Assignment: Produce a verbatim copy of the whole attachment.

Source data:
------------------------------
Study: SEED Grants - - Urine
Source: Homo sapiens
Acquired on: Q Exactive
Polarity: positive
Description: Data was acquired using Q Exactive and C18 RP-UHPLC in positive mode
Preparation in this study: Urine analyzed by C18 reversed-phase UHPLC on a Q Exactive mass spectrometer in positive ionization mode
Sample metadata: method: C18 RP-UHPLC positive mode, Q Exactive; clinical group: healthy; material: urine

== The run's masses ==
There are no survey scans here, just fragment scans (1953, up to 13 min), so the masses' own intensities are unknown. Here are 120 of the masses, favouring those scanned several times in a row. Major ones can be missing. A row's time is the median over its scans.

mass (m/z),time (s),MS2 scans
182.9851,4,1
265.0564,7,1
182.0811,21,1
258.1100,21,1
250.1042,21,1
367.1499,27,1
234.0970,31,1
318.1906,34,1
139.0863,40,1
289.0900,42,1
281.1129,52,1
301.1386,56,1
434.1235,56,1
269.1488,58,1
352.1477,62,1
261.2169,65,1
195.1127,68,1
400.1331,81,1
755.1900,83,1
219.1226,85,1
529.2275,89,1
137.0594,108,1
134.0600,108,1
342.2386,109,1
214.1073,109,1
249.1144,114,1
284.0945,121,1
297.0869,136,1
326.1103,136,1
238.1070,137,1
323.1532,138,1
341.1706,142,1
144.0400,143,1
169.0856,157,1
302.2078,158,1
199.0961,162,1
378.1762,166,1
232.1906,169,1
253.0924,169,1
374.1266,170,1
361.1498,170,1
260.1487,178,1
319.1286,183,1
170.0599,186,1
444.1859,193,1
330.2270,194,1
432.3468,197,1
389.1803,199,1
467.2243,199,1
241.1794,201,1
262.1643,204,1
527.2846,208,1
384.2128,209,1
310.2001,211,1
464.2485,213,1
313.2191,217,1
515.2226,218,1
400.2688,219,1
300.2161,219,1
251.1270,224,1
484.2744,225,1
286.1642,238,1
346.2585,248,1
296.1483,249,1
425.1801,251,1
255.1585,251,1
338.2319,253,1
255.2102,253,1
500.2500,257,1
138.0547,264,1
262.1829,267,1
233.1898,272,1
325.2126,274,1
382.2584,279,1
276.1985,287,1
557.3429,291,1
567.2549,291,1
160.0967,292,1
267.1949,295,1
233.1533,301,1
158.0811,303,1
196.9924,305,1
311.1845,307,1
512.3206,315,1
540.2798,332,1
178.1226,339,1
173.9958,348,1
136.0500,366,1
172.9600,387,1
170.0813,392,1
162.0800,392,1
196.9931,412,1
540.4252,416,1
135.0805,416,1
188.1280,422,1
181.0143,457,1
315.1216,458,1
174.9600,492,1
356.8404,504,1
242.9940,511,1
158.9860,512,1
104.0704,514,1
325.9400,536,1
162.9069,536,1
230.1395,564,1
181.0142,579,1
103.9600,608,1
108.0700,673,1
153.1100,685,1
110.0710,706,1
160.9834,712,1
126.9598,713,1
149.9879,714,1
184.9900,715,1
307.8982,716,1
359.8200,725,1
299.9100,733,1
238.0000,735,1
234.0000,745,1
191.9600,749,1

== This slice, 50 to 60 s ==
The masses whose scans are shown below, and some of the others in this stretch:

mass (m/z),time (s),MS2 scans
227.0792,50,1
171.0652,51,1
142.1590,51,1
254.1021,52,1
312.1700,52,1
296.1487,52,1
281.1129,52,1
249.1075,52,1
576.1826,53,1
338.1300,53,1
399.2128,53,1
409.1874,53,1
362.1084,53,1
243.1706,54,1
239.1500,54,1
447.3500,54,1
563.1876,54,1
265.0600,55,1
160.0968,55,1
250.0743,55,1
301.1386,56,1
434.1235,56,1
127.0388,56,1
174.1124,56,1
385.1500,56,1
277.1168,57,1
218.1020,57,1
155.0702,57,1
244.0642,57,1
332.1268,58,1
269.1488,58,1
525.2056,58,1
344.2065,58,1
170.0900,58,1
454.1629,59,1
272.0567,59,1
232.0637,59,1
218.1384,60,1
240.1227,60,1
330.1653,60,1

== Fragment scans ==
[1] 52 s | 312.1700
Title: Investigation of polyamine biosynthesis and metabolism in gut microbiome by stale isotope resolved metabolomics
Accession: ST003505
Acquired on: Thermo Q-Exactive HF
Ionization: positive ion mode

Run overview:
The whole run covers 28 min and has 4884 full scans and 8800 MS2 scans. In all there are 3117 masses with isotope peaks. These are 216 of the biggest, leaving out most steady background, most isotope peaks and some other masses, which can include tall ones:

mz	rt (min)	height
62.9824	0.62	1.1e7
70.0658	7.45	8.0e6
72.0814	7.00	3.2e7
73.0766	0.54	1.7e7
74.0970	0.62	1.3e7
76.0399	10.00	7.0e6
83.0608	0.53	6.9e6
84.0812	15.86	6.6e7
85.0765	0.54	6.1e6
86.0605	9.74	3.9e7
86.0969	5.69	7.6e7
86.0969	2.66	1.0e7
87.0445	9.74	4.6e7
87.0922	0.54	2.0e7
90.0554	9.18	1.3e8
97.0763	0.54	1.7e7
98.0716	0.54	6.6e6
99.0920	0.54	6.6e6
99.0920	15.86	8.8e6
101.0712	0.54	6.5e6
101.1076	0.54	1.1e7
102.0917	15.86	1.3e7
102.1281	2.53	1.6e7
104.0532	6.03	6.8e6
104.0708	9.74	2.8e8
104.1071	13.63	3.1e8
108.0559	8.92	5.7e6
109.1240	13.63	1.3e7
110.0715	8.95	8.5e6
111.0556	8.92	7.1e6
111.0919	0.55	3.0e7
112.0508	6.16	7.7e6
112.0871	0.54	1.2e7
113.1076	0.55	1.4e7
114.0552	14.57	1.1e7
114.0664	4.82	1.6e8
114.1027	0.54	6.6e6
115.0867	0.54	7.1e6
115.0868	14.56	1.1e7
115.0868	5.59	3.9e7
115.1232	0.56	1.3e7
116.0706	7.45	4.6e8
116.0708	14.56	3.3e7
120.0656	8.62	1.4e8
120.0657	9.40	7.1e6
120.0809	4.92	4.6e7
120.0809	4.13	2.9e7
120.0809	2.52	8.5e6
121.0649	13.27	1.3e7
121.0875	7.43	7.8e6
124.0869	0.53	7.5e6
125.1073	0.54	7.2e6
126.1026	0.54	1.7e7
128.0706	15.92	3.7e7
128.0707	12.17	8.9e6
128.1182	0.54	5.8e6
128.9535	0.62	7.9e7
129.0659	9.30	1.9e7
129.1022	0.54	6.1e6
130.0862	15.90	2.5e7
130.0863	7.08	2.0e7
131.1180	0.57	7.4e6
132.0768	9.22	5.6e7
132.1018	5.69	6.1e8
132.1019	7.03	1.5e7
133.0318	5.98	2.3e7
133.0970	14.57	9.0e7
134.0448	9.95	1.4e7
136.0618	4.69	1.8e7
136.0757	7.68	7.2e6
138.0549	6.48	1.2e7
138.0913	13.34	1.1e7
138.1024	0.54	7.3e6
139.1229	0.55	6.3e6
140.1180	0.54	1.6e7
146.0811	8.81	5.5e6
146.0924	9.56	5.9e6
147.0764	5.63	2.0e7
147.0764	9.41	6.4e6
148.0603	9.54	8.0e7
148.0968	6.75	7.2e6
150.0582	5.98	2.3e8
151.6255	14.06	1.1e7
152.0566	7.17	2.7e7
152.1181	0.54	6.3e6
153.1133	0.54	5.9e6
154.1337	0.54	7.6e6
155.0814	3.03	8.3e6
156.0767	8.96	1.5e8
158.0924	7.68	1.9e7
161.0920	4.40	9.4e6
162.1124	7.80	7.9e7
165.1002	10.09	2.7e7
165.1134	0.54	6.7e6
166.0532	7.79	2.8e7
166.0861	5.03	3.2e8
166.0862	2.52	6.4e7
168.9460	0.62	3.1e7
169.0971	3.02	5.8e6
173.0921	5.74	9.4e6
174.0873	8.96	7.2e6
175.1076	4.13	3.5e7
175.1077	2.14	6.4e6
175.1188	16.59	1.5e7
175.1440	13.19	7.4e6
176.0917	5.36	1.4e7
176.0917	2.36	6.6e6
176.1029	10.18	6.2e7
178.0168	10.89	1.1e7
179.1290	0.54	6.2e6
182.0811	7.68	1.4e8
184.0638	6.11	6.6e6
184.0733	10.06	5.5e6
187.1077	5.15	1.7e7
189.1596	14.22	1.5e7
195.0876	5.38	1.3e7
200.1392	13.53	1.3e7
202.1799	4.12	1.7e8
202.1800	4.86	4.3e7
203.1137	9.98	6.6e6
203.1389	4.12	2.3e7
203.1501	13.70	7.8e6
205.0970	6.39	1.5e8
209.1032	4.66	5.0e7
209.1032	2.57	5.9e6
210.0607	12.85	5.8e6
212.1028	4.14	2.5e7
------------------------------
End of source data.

Study: SEED Grants - - Urine
Source: Homo sapiens
Acquired on: Q Exactive
Polarity: positive
Description: Data was acquired using Q Exactive and C18 RP-UHPLC in positive mode
Preparation in this study: Urine analyzed by C18 reversed-phase UHPLC on a Q Exactive mass spectrometer in positive ionization mode
Sample metadata: method: C18 RP-UHPLC positive mode, Q Exactive; clinical group: healthy; material: urine

== The run's masses ==
There are no survey scans here, just fragment scans (1953, up to 13 min), so the masses' own intensities are unknown. Here are 120 of the masses, favouring those scanned several times in a row. Major ones can be missing. A row's time is the median over its scans.

mass (m/z),time (s),MS2 scans
182.9851,4,1
265.0564,7,1
182.0811,21,1
258.1100,21,1
250.1042,21,1
367.1499,27,1
234.0970,31,1
318.1906,34,1
139.0863,40,1
289.0900,42,1
281.1129,52,1
301.1386,56,1
434.1235,56,1
269.1488,58,1
352.1477,62,1
261.2169,65,1
195.1127,68,1
400.1331,81,1
755.1900,83,1
219.1226,85,1
529.2275,89,1
137.0594,108,1
134.0600,108,1
342.2386,109,1
214.1073,109,1
249.1144,114,1
284.0945,121,1
297.0869,136,1
326.1103,136,1
238.1070,137,1
323.1532,138,1
341.1706,142,1
144.0400,143,1
169.0856,157,1
302.2078,158,1
199.0961,162,1
378.1762,166,1
232.1906,169,1
253.0924,169,1
374.1266,170,1
361.1498,170,1
260.1487,178,1
319.1286,183,1
170.0599,186,1
444.1859,193,1
330.2270,194,1
432.3468,197,1
389.1803,199,1
467.2243,199,1
241.1794,201,1
262.1643,204,1
527.2846,208,1
384.2128,209,1
310.2001,211,1
464.2485,213,1
313.2191,217,1
515.2226,218,1
400.2688,219,1
300.2161,219,1
251.1270,224,1
484.2744,225,1
286.1642,238,1
346.2585,248,1
296.1483,249,1
425.1801,251,1
255.1585,251,1
338.2319,253,1
255.2102,253,1
500.2500,257,1
138.0547,264,1
262.1829,267,1
233.1898,272,1
325.2126,274,1
382.2584,279,1
276.1985,287,1
557.3429,291,1
567.2549,291,1
160.0967,292,1
267.1949,295,1
233.1533,301,1
158.0811,303,1
196.9924,305,1
311.1845,307,1
512.3206,315,1
540.2798,332,1
178.1226,339,1
173.9958,348,1
136.0500,366,1
172.9600,387,1
170.0813,392,1
162.0800,392,1
196.9931,412,1
540.4252,416,1
135.0805,416,1
188.1280,422,1
181.0143,457,1
315.1216,458,1
174.9600,492,1
356.8404,504,1
242.9940,511,1
158.9860,512,1
104.0704,514,1
325.9400,536,1
162.9069,536,1
230.1395,564,1
181.0142,579,1
103.9600,608,1
108.0700,673,1
153.1100,685,1
110.0710,706,1
160.9834,712,1
126.9598,713,1
149.9879,714,1
184.9900,715,1
307.8982,716,1
359.8200,725,1
299.9100,733,1
238.0000,735,1
234.0000,745,1
191.9600,749,1

== This slice, 50 to 60 s ==
The masses whose scans are shown below, and some of the others in this stretch:

mass (m/z),time (s),MS2 scans
227.0792,50,1
171.0652,51,1
142.1590,51,1
254.1021,52,1
312.1700,52,1
296.1487,52,1
281.1129,52,1
249.1075,52,1
576.1826,53,1
338.1300,53,1
399.2128,53,1
409.1874,53,1
362.1084,53,1
243.1706,54,1
239.1500,54,1
447.3500,54,1
563.1876,54,1
265.0600,55,1
160.0968,55,1
250.0743,55,1
301.1386,56,1
434.1235,56,1
127.0388,56,1
174.1124,56,1
385.1500,56,1
277.1168,57,1
218.1020,57,1
155.0702,57,1
244.0642,57,1
332.1268,58,1
269.1488,58,1
525.2056,58,1
344.2065,58,1
170.0900,58,1
454.1629,59,1
272.0567,59,1
232.0637,59,1
218.1384,60,1
240.1227,60,1
330.1653,60,1

== Fragment scans ==
[1] 52 s | 312.1700
Title: Investigation of polyamine biosynthesis and metabolism in gut microbiome by stale isotope resolved metabolomics
Accession: ST003505
Acquired on: Thermo Q-Exactive HF
Ionization: positive ion mode

Run overview:
The whole run covers 28 min and has 4884 full scans and 8800 MS2 scans. In all there are 3117 masses with isotope peaks. These are 216 of the biggest, leaving out most steady background, most isotope peaks and some other masses, which can include tall ones:

mz	rt (min)	height
62.9824	0.62	1.1e7
70.0658	7.45	8.0e6
72.0814	7.00	3.2e7
73.0766	0.54	1.7e7
74.0970	0.62	1.3e7
76.0399	10.00	7.0e6
83.0608	0.53	6.9e6
84.0812	15.86	6.6e7
85.0765	0.54	6.1e6
86.0605	9.74	3.9e7
86.0969	5.69	7.6e7
86.0969	2.66	1.0e7
87.0445	9.74	4.6e7
87.0922	0.54	2.0e7
90.0554	9.18	1.3e8
97.0763	0.54	1.7e7
98.0716	0.54	6.6e6
99.0920	0.54	6.6e6
99.0920	15.86	8.8e6
101.0712	0.54	6.5e6
101.1076	0.54	1.1e7
102.0917	15.86	1.3e7
102.1281	2.53	1.6e7
104.0532	6.03	6.8e6
104.0708	9.74	2.8e8
104.1071	13.63	3.1e8
108.0559	8.92	5.7e6
109.1240	13.63	1.3e7
110.0715	8.95	8.5e6
111.0556	8.92	7.1e6
111.0919	0.55	3.0e7
112.0508	6.16	7.7e6
112.0871	0.54	1.2e7
113.1076	0.55	1.4e7
114.0552	14.57	1.1e7
114.0664	4.82	1.6e8
114.1027	0.54	6.6e6
115.0867	0.54	7.1e6
115.0868	14.56	1.1e7
115.0868	5.59	3.9e7
115.1232	0.56	1.3e7
116.0706	7.45	4.6e8
116.0708	14.56	3.3e7
120.0656	8.62	1.4e8
120.0657	9.40	7.1e6
120.0809	4.92	4.6e7
120.0809	4.13	2.9e7
120.0809	2.52	8.5e6
121.0649	13.27	1.3e7
121.0875	7.43	7.8e6
124.0869	0.53	7.5e6
125.1073	0.54	7.2e6
126.1026	0.54	1.7e7
128.0706	15.92	3.7e7
128.0707	12.17	8.9e6
128.1182	0.54	5.8e6
128.9535	0.62	7.9e7
129.0659	9.30	1.9e7
129.1022	0.54	6.1e6
130.0862	15.90	2.5e7
130.0863	7.08	2.0e7
131.1180	0.57	7.4e6
132.0768	9.22	5.6e7
132.1018	5.69	6.1e8
132.1019	7.03	1.5e7
133.0318	5.98	2.3e7
133.0970	14.57	9.0e7
134.0448	9.95	1.4e7
136.0618	4.69	1.8e7
136.0757	7.68	7.2e6
138.0549	6.48	1.2e7
138.0913	13.34	1.1e7
138.1024	0.54	7.3e6
139.1229	0.55	6.3e6
140.1180	0.54	1.6e7
146.0811	8.81	5.5e6
146.0924	9.56	5.9e6
147.0764	5.63	2.0e7
147.0764	9.41	6.4e6
148.0603	9.54	8.0e7
148.0968	6.75	7.2e6
150.0582	5.98	2.3e8
151.6255	14.06	1.1e7
152.0566	7.17	2.7e7
152.1181	0.54	6.3e6
153.1133	0.54	5.9e6
154.1337	0.54	7.6e6
155.0814	3.03	8.3e6
156.0767	8.96	1.5e8
158.0924	7.68	1.9e7
161.0920	4.40	9.4e6
162.1124	7.80	7.9e7
165.1002	10.09	2.7e7
165.1134	0.54	6.7e6
166.0532	7.79	2.8e7
166.0861	5.03	3.2e8
166.0862	2.52	6.4e7
168.9460	0.62	3.1e7
169.0971	3.02	5.8e6
173.0921	5.74	9.4e6
174.0873	8.96	7.2e6
175.1076	4.13	3.5e7
175.1077	2.14	6.4e6
175.1188	16.59	1.5e7
175.1440	13.19	7.4e6
176.0917	5.36	1.4e7
176.0917	2.36	6.6e6
176.1029	10.18	6.2e7
178.0168	10.89	1.1e7
179.1290	0.54	6.2e6
182.0811	7.68	1.4e8
184.0638	6.11	6.6e6
184.0733	10.06	5.5e6
187.1077	5.15	1.7e7
189.1596	14.22	1.5e7
195.0876	5.38	1.3e7
200.1392	13.53	1.3e7
202.1799	4.12	1.7e8
202.1800	4.86	4.3e7
203.1137	9.98	6.6e6
203.1389	4.12	2.3e7
203.1501	13.70	7.8e6
205.0970	6.39	1.5e8
209.1032	4.66	5.0e7
209.1032	2.57	5.9e6
210.0607	12.85	5.8e6
212.1028	4.14	2.5e7